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Police face new suit on immigrants

A legal challenge against Special Order 40, which prohibits LAPD officers from inquiring about suspects' legal status, could be filed today.

April 11, 2007|Patrick McGreevy and Richard Winton | Times Staff Writers

The Los Angeles Police Department's landmark Special Order 40, which prohibits officers from inquiring about the immigration status of suspects, has come under an aggressive assault by anti-illegal immigrant activists who argue that it ties the hands of police.

The nearly 30-year-old policy has long been controversial, but the current national debate about illegal immigration has prompted lawsuits that are aimed at overturning Special Order 40 and similar rules across the country.

Los Angeles was the first major city to enact the "don't ask, don't tell" policy on illegal immigration, though most other police agencies have followed suit. So the outcome of the legal challenges could have a widespread effect.

The latest challenge would come this week, with a lawsuit that would ask a judge to require that the LAPD inform federal immigration officials when illegal immigrants are arrested on drug charges.

For The Record
Los Angeles Times Friday April 27, 2007 Home Edition Main News Part A Page 2 National Desk 2 inches; 87 words Type of Material: Correction
Police and immigrants: An article in the April 11 California section about a lawsuit against the Los Angeles Police Department stated that the department's landmark Special Order 40 "prohibits officers from inquiring about the immigration status of suspects." The 1979 order states that "officers shall not initiate police action with the objective of discovering the alien status of a person." Although officers have long interpreted the order as a prohibition, LAPD officials said they don't consider Special Order 40 a blanket ban on inquiring about immigration status.

The suit, which is endorsed by the Federal Immigration Reform Enforcement Coalition and is scheduled to be filed as early as today, cites an obscure state code that appears to require local police to report to federal authorities the names of any illegal immigrant arrested on suspicion of drug trafficking or possession.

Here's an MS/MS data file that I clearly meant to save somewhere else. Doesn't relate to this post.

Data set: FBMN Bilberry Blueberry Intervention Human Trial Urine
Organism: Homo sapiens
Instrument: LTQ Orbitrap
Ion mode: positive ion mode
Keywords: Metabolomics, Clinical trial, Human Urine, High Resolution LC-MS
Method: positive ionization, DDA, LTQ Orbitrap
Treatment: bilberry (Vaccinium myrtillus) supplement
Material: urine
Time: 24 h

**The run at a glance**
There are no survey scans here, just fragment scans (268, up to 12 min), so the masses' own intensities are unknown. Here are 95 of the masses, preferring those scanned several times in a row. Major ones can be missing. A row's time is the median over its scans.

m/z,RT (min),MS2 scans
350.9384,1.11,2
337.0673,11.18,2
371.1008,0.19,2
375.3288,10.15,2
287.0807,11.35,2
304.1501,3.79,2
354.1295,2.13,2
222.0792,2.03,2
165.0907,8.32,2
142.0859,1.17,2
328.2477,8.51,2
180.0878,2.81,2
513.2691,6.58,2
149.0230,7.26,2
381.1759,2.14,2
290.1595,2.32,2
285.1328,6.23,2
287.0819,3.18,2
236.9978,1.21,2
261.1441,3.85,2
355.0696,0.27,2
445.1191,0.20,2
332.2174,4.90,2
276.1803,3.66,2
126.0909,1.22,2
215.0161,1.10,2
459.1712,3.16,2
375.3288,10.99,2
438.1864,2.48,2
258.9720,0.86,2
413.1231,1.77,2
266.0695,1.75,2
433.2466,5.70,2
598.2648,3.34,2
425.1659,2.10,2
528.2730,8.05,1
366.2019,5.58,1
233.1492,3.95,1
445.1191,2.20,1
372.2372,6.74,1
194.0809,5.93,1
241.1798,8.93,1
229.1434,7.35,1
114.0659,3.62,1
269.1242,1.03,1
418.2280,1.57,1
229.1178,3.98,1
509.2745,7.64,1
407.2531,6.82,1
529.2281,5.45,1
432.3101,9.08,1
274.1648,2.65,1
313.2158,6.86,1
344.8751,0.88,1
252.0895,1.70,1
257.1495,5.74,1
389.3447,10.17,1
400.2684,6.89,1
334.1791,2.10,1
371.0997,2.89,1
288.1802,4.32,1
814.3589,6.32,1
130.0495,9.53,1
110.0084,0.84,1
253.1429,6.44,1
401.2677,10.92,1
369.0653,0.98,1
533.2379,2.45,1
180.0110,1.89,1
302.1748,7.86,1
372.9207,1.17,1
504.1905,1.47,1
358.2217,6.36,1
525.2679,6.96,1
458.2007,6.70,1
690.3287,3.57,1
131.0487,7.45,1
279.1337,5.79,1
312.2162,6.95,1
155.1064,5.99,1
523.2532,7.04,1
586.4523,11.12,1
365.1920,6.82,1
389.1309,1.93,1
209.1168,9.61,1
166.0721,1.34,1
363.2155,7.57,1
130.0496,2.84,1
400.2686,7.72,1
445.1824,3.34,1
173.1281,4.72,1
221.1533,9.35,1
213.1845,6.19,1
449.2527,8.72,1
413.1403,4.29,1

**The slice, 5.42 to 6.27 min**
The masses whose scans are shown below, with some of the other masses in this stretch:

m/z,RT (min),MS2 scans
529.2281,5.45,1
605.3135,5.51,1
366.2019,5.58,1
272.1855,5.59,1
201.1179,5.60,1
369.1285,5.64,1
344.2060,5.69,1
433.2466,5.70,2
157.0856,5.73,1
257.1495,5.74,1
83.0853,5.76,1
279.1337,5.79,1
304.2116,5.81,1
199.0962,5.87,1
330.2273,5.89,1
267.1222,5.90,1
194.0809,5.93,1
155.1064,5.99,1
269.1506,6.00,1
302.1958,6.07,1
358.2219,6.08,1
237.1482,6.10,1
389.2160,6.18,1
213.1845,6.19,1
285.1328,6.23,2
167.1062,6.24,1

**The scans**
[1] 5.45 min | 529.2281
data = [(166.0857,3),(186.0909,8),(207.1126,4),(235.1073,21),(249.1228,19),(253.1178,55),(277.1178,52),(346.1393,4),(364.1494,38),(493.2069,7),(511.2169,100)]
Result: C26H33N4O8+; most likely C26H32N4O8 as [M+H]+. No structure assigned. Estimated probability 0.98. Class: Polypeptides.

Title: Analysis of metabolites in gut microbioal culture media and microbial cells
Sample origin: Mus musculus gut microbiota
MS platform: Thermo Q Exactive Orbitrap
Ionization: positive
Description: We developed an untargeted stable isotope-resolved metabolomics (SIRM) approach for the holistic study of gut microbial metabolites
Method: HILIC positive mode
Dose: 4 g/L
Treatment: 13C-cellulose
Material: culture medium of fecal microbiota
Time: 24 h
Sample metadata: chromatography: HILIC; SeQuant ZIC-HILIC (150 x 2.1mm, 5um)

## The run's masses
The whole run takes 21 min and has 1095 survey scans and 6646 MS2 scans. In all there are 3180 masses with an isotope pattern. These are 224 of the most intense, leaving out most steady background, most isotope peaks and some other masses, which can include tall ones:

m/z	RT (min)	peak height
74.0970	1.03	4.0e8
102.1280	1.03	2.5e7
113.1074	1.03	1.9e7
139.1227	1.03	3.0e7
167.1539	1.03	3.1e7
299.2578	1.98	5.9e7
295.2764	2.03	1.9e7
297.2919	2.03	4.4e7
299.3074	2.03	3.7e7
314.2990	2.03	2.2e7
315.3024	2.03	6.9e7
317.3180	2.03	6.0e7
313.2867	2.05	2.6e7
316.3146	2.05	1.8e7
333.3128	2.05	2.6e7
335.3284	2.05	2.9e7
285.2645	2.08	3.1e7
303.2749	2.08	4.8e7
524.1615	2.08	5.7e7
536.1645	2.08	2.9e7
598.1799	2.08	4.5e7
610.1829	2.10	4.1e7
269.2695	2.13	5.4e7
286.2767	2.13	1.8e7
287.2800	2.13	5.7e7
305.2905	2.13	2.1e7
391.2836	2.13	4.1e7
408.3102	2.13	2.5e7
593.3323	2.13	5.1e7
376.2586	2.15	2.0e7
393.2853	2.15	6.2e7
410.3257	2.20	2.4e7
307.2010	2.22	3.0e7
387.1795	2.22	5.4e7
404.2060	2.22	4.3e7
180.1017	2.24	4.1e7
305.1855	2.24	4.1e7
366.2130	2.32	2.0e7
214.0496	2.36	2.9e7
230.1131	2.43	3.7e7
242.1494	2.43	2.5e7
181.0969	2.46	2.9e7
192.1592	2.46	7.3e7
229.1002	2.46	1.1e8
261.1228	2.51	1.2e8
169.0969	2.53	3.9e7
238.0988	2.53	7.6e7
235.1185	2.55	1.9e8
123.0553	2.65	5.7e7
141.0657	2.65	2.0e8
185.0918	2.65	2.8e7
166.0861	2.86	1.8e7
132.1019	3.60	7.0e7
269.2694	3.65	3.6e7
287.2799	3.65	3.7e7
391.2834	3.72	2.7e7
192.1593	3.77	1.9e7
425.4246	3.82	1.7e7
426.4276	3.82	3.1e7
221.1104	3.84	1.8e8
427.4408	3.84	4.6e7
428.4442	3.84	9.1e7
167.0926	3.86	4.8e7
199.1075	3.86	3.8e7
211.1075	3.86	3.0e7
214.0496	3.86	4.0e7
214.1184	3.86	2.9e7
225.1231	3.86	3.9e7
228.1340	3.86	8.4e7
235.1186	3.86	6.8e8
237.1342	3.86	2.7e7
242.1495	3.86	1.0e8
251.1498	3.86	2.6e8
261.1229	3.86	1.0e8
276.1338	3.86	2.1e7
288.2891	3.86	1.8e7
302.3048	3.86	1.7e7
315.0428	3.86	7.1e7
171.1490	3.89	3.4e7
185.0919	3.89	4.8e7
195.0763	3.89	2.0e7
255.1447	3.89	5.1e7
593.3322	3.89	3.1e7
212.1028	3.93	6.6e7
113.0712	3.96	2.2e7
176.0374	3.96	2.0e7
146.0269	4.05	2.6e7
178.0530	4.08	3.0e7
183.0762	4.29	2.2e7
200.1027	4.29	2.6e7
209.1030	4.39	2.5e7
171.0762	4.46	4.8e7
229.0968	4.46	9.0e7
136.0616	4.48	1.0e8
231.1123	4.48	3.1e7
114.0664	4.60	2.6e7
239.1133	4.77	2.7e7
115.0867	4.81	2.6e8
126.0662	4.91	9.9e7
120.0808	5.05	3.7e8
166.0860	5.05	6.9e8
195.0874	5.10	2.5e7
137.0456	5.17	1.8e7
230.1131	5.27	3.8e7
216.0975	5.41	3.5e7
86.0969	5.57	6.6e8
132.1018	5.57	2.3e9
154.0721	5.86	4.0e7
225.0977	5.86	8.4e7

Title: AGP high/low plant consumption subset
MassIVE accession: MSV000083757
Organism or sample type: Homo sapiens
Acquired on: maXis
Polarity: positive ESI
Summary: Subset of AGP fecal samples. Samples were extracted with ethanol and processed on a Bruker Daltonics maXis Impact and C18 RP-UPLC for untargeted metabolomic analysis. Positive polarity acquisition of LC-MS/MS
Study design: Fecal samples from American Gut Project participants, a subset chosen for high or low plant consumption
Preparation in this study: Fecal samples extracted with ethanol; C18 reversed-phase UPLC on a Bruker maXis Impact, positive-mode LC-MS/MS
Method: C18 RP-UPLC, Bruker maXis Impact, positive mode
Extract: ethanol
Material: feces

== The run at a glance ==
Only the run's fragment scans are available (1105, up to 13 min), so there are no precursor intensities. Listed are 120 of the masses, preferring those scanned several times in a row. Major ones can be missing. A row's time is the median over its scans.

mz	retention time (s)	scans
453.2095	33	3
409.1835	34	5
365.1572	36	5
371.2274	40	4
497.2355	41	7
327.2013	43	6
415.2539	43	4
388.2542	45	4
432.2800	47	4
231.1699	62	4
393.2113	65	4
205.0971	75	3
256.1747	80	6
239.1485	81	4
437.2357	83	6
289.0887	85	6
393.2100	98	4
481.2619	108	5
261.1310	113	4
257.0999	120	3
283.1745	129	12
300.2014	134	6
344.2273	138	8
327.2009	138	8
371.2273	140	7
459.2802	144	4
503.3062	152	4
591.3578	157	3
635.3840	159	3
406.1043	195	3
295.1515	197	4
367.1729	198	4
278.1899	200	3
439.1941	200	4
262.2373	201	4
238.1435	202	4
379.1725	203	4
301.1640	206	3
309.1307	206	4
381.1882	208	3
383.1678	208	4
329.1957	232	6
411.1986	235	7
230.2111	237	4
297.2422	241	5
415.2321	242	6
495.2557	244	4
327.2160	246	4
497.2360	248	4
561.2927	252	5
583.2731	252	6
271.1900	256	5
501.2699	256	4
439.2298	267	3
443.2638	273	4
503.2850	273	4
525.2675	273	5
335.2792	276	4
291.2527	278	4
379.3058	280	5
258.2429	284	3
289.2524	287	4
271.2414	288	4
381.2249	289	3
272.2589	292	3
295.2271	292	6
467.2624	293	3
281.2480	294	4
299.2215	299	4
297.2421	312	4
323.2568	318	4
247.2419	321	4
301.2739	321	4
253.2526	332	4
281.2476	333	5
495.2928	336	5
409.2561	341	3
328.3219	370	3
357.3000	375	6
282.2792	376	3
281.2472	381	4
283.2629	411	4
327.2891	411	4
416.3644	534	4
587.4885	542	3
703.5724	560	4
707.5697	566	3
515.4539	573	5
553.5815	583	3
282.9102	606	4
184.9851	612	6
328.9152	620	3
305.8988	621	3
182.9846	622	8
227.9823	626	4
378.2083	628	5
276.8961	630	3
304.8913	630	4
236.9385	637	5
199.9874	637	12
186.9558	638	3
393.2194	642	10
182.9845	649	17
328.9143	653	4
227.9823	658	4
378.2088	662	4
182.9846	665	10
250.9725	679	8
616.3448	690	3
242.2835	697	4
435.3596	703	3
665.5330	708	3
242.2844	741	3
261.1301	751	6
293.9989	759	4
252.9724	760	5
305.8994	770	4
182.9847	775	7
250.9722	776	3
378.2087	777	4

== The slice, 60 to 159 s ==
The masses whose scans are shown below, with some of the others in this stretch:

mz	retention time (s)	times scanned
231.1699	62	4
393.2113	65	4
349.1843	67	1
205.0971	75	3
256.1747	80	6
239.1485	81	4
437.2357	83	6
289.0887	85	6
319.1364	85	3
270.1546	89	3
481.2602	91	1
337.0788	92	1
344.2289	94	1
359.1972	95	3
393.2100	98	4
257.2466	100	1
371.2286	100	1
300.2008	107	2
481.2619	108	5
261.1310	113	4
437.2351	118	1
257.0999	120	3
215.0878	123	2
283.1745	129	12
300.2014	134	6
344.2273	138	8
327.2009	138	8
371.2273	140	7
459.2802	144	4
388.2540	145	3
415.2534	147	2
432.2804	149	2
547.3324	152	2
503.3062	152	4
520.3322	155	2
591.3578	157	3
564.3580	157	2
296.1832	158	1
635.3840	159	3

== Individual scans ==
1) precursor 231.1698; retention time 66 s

The city is already gearing up for a trial over a Special Order 40 challenge that has been filed by another anti-illegal immigration group, the Washington, D.C.-based Judicial Watch. That group argues that the order is unconstitutional.

In both cases, plaintiffs said, they are supported by rank-and-file police officers who don't like the policy but are afraid to speak out publicly because Mayor Antonio Villaraigosa and Police Chief William J. Bratton are vocal proponents of it.

Some officers are calling on the Los Angeles police union board of directors to consider, for the first time, taking a formal position on Special Order 40. The board plans to discuss the issue soon.

"We have heard there is concern among the members," said Bob Baker, president of the Police Protective League, on Tuesday.

Some legal experts said Tuesday that they were intrigued by the anti-illegal immigrant forces' use of a section of the state's Health and Safety Code to attack Special Order 40.

The section, which was written in 1972, states that in drug possession and trafficking cases involving a noncitizen, "the arresting agency shall notify the appropriate agency of the United States having charge of deportation."

"This is going to be an interesting issue," said Gerald F. Uelman, a law professor at Santa Clara University.

Uelman said that although the challenge was novel, Los Angeles officials could argue that questioning the immigration status only of drug offenders violates the Constitution's Equal Protection Clause.

"What is the rational basis for choosing drug offenses over violent crimes?" Uelmen said.

Politically, Special Order 40 remains very popular at L.A. City Hall -- with supporters saying that it ensures that the members of the city's many immigrant communities will cooperate with police without fear of deportation.

Villaraigosa repeated his strong support for the policy Tuesday.

"I agree with Chief Bratton and every police chief before him that requiring our police officers to double as immigration agents will result in fewer arrests, prosecutions and convictions," he said.

But the policy -- and similar ones elsewhere in the United States -- have become the focus of debates in the blogosphere and on cable news shows and talk radio.

Last week, television and radio commentator Bill O'Reilly criticized Bratton for refusing to enforce the law against illegal immigrants.

The debate comes as cities debate how to deal with illegal immigrants. Some cities, such as Maywood, which is southeast of downtown Los Angeles, have dubbed themselves "sanctuary cities" that attempt to treat illegal immigrants like citizens.

But elsewhere -- including in Orange County -- some law enforcement officials have forged stronger ties with federal immigration officials. Orange County sheriff's deputies and Costa Mesa police officers receive training from immigration officials.

In Arizona, voters decided to deny bail to illegal immigrants who had been arrested on charges involving serious felonies. And Maricopa County deputies, some Phoenix police officers and state public safety police have been trained to enforce immigration laws.

Southern California immigrant-rights activists bristle at the thought that many Special Order 40 opponents, though living outside Los Angeles, seek to dictate how the city treats its immigrants. They are concerned that other cities are moving away from similar protective orders.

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